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The Ancient Indian Ideal of Duty

The Ancient Indian Ideal of Duty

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Published by Swanand Raikar
The Ancient Indian Ideal of Duty by Annie Besant
A Lecture delivered at the Anniversary Meeting
of the Shînivãna Mandiram, Bangalore, in 1910
The Ancient Indian Ideal of Duty by Annie Besant
A Lecture delivered at the Anniversary Meeting
of the Shînivãna Mandiram, Bangalore, in 1910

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Published by: Swanand Raikar on Mar 28, 2010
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09/16/2011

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Adyar PamphletsThe Ancient Indian Ideal of DutyNo. 82
The Ancient Indian Ideal of Duty
by Annie Besant
A Lecture delivered at the Anniversary Meetingof the Shînivãna Mandiram, Bangalore, in 1910Published in 1917Theosophical Publishing House, Adyar, Chennai [Madras] IndiaThe Theosophist Office, Adyar, Madras. IndiaFRIENDS,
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Among all the religions of the world, there is none which has so bound up in itself the private lifeof the individual with the public life of the nation and the State, as the religion of the Sanãtana Dharma,which has laid down at once a polity and a social organisation, of which the foundations are eternally trueand which only needs today new applications to meet the new needs of life. I want, if I can, this eveningvery briefly to show you how an Institution such as you have here, based on the fundamental ideas of theSanãtana Dharma, trying to apply itself to modern needs, is one which is really based on truth, not onlyhere, but everywhere else; and just in proportion as you of this ancient faith can realise its value and liveits truth, so the whole world will look to India for guidance, so the whole world will become grateful toIndia as the preserver of the life of religion. I am not specially concerned with the small details of theSanãtana Dharma. It is the broad outlines that I want to remind you of, in order 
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that you mayrealise the answer which they contain to the pressing needs of our day. First of all you will notice — whenyou compare the fundamental idea of the Sanãtana Dharma with that of modern Western life — that twoideals are held up by the one and by the other, of which the Eastern is the idea of 
duty 
, and the Westernof rights. Now, on the difference between those two fundamental conceptions of human organisation, of national life, the whole of the future will turn.As you know, the fundamental thought of the people of the East has been the thought embodied In thatone word "DHARMA". Every man has his Dharma. But what does Dharma mean ? It means theobligations into which every man is born, the obligations which surround him from the moment of hisbirth. The obligations to the family, the obligations to the community, the obligations to the nation — theseare the Dharma into which every human being comes by the gateway of birth. It is not an arbitrary thingbut a natural one. It is not a thing which is created, but it is a thing which comes out of the long course of evolution. And out of that fundamental idea of Dharma comes the thought that the first thing in human lifewhich makes it possible is the fact that that obligation is recognised and righteously discharged. Whenthe baby is born into the family, helpless, unable to feed itself, lying there without strength, without ability,naked, feeble, what is it that preserves the life of the babe? It is the duty of the mother and of the father,the duty of the elder to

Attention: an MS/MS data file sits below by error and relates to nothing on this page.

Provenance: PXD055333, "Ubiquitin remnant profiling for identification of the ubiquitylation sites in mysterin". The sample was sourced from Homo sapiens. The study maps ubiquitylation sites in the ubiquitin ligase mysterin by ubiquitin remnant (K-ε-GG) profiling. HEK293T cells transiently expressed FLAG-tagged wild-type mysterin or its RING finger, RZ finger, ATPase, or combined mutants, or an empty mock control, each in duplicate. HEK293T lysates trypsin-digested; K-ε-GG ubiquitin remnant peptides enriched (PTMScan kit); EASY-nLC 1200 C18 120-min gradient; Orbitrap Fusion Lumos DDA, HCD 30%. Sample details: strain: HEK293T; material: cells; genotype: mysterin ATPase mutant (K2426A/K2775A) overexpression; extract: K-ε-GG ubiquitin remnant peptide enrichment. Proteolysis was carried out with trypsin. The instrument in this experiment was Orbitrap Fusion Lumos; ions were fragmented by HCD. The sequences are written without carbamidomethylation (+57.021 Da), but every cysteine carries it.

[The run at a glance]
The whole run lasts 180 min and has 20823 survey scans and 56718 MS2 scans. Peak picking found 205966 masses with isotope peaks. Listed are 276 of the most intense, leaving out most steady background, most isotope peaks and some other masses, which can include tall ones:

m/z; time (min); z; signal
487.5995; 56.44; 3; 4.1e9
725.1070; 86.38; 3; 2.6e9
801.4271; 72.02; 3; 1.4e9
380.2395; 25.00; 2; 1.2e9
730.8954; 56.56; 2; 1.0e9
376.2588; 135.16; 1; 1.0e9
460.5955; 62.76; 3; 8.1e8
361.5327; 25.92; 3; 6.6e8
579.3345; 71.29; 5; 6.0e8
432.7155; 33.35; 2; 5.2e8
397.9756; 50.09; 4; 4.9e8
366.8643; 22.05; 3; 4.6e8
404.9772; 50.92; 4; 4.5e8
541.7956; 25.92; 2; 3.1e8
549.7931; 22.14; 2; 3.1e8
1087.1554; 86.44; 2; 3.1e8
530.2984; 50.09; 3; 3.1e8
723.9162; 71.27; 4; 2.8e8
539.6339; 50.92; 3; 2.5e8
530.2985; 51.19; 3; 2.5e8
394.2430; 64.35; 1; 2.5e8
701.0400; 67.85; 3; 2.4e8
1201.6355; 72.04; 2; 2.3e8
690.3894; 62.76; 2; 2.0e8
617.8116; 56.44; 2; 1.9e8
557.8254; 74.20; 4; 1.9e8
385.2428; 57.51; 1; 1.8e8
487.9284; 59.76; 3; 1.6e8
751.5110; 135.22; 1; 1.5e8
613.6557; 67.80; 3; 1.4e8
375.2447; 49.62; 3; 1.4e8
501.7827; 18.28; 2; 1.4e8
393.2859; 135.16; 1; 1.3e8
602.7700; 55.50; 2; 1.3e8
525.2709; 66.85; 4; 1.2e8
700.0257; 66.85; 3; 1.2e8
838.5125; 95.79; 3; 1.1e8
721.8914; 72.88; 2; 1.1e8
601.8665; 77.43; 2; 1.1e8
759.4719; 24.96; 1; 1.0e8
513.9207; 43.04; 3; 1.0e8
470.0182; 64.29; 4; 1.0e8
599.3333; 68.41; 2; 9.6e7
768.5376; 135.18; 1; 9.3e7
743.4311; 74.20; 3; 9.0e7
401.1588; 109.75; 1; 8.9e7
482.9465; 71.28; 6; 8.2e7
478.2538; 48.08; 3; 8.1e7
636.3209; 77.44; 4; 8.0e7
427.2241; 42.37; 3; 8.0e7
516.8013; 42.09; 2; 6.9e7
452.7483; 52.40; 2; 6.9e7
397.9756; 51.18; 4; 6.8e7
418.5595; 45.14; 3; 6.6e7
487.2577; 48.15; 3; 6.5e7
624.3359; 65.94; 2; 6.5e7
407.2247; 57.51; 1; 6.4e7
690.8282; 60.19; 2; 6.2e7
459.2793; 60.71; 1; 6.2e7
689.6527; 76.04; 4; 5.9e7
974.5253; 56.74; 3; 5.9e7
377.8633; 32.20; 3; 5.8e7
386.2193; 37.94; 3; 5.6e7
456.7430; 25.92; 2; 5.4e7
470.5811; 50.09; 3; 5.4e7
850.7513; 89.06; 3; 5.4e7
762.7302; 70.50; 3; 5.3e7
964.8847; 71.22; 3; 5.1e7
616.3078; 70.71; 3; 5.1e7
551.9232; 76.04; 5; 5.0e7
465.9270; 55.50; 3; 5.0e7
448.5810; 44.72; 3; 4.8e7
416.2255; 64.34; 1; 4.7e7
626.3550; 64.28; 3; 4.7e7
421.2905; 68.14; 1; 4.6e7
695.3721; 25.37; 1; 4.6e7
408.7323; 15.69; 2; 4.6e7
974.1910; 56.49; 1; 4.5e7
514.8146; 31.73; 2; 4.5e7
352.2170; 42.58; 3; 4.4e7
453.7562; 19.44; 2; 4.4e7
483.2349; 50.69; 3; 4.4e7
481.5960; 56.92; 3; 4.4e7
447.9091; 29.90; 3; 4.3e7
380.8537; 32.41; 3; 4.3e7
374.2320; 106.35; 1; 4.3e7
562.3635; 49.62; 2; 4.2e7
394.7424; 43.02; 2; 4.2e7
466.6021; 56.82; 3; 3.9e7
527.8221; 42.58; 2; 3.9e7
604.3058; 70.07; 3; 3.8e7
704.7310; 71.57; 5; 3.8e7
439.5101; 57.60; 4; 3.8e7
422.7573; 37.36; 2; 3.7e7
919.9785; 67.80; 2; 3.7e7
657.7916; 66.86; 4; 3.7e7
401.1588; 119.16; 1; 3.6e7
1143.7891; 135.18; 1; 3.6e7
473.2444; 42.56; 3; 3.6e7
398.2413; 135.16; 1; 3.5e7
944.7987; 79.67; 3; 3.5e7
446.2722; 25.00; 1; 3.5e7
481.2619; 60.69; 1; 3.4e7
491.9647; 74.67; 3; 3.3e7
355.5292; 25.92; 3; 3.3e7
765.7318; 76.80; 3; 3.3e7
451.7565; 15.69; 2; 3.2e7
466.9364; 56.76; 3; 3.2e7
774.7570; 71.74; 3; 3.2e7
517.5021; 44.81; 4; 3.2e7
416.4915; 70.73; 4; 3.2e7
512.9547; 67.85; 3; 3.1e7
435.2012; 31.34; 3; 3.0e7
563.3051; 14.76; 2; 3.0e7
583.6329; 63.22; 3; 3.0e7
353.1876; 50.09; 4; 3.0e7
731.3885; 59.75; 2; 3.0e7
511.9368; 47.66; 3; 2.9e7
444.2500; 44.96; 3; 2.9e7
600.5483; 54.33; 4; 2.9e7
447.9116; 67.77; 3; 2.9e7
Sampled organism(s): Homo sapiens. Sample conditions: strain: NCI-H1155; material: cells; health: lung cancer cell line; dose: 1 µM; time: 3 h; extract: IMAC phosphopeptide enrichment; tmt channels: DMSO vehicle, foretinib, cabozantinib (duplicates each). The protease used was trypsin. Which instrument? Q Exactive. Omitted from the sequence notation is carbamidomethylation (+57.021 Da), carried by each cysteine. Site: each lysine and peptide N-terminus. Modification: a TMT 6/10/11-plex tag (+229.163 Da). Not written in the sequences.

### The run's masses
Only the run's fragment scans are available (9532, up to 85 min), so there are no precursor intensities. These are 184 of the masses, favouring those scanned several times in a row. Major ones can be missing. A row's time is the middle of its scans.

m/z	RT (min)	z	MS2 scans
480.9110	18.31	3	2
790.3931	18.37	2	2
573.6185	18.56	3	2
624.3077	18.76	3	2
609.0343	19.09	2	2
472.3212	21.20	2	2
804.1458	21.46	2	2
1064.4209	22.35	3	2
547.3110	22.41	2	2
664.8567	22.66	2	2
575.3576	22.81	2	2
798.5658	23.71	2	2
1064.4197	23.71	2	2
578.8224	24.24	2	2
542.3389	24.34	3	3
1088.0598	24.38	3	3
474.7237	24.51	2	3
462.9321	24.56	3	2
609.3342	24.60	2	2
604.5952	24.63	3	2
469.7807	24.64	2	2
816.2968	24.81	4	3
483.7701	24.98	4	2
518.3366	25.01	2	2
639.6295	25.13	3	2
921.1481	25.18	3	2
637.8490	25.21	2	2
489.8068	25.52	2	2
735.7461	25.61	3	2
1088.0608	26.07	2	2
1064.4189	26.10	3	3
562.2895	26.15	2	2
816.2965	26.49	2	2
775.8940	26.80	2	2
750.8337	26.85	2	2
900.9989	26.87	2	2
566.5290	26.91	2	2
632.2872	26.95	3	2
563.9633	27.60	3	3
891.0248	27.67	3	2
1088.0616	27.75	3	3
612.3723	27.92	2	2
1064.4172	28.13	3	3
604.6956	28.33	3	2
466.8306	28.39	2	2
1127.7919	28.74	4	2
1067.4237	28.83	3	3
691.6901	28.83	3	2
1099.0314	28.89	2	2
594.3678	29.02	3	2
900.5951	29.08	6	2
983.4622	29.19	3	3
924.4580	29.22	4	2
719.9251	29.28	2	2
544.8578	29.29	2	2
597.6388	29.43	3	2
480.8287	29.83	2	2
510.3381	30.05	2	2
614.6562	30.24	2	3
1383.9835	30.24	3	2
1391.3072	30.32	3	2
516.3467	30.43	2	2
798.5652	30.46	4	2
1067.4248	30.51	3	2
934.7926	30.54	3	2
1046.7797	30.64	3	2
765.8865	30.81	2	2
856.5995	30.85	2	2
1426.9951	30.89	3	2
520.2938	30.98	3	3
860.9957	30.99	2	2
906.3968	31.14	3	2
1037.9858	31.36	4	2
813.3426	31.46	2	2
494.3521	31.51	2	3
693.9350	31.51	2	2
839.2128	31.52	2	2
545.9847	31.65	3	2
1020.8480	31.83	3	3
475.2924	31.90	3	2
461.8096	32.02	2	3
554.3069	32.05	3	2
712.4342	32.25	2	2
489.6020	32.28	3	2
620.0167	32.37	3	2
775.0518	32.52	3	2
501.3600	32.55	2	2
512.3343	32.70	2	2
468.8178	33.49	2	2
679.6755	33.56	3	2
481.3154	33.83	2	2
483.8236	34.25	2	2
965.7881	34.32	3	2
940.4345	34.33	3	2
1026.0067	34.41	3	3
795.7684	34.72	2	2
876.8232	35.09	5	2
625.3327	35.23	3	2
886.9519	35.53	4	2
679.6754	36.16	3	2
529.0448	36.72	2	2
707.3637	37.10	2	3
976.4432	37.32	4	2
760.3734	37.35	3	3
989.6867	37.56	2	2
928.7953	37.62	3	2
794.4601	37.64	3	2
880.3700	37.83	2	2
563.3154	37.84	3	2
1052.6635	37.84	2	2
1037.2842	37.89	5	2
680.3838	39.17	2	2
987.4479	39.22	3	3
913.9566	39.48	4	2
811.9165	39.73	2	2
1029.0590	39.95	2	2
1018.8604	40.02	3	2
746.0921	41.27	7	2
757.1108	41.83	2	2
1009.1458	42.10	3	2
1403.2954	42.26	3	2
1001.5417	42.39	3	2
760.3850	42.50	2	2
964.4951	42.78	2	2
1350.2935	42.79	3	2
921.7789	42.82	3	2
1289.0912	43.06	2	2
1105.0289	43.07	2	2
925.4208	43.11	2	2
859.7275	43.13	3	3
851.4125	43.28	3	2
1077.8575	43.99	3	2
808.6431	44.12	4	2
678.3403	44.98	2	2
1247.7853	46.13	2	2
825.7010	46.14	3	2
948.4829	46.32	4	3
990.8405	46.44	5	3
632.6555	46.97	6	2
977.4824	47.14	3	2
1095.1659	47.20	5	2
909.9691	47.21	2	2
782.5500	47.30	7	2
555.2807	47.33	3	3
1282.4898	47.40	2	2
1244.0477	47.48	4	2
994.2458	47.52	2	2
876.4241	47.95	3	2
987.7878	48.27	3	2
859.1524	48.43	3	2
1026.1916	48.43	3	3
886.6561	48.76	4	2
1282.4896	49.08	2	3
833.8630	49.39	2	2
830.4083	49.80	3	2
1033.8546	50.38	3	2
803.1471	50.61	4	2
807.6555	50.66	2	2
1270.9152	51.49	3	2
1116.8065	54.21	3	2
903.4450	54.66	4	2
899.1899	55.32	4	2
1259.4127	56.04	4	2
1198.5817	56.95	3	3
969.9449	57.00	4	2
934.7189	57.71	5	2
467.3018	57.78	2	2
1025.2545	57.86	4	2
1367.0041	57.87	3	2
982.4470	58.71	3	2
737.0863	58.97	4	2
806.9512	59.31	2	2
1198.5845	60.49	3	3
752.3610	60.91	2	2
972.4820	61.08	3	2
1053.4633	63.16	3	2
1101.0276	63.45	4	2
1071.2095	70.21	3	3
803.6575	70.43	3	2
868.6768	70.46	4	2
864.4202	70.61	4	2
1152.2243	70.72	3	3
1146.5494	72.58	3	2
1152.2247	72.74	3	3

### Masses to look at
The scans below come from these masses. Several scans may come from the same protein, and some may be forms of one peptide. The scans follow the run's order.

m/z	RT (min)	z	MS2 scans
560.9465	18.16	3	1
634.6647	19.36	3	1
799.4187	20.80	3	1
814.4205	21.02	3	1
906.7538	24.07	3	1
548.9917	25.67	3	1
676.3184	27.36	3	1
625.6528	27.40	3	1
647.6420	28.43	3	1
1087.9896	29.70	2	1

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the younger, the sense of obligation which surrounds, helps, guards andpreserves the babe through the years of childhood and of youth: out of that discharge of duty to the child,grows the obligation of the child to the family and the community. The elders guard the child in infancy.The child in its manhood must repay the obligations in its turn. Thus you come to the idea of Manu of thedebts which every man is bound to pay; the debt to the Devas for giving him the whole of the naturaladvantages, the whole of the gifts of nature by which alone life is possible; the debt to the ancestorswhose labours he has inherited, and by the fruits of whose progress his life is rendered possible today;his debt to the human beings around him; to the animals below him; his debt to the Sages of the past, allthese he comes into; they make the obligations into which he is born, which he must pay back by thePage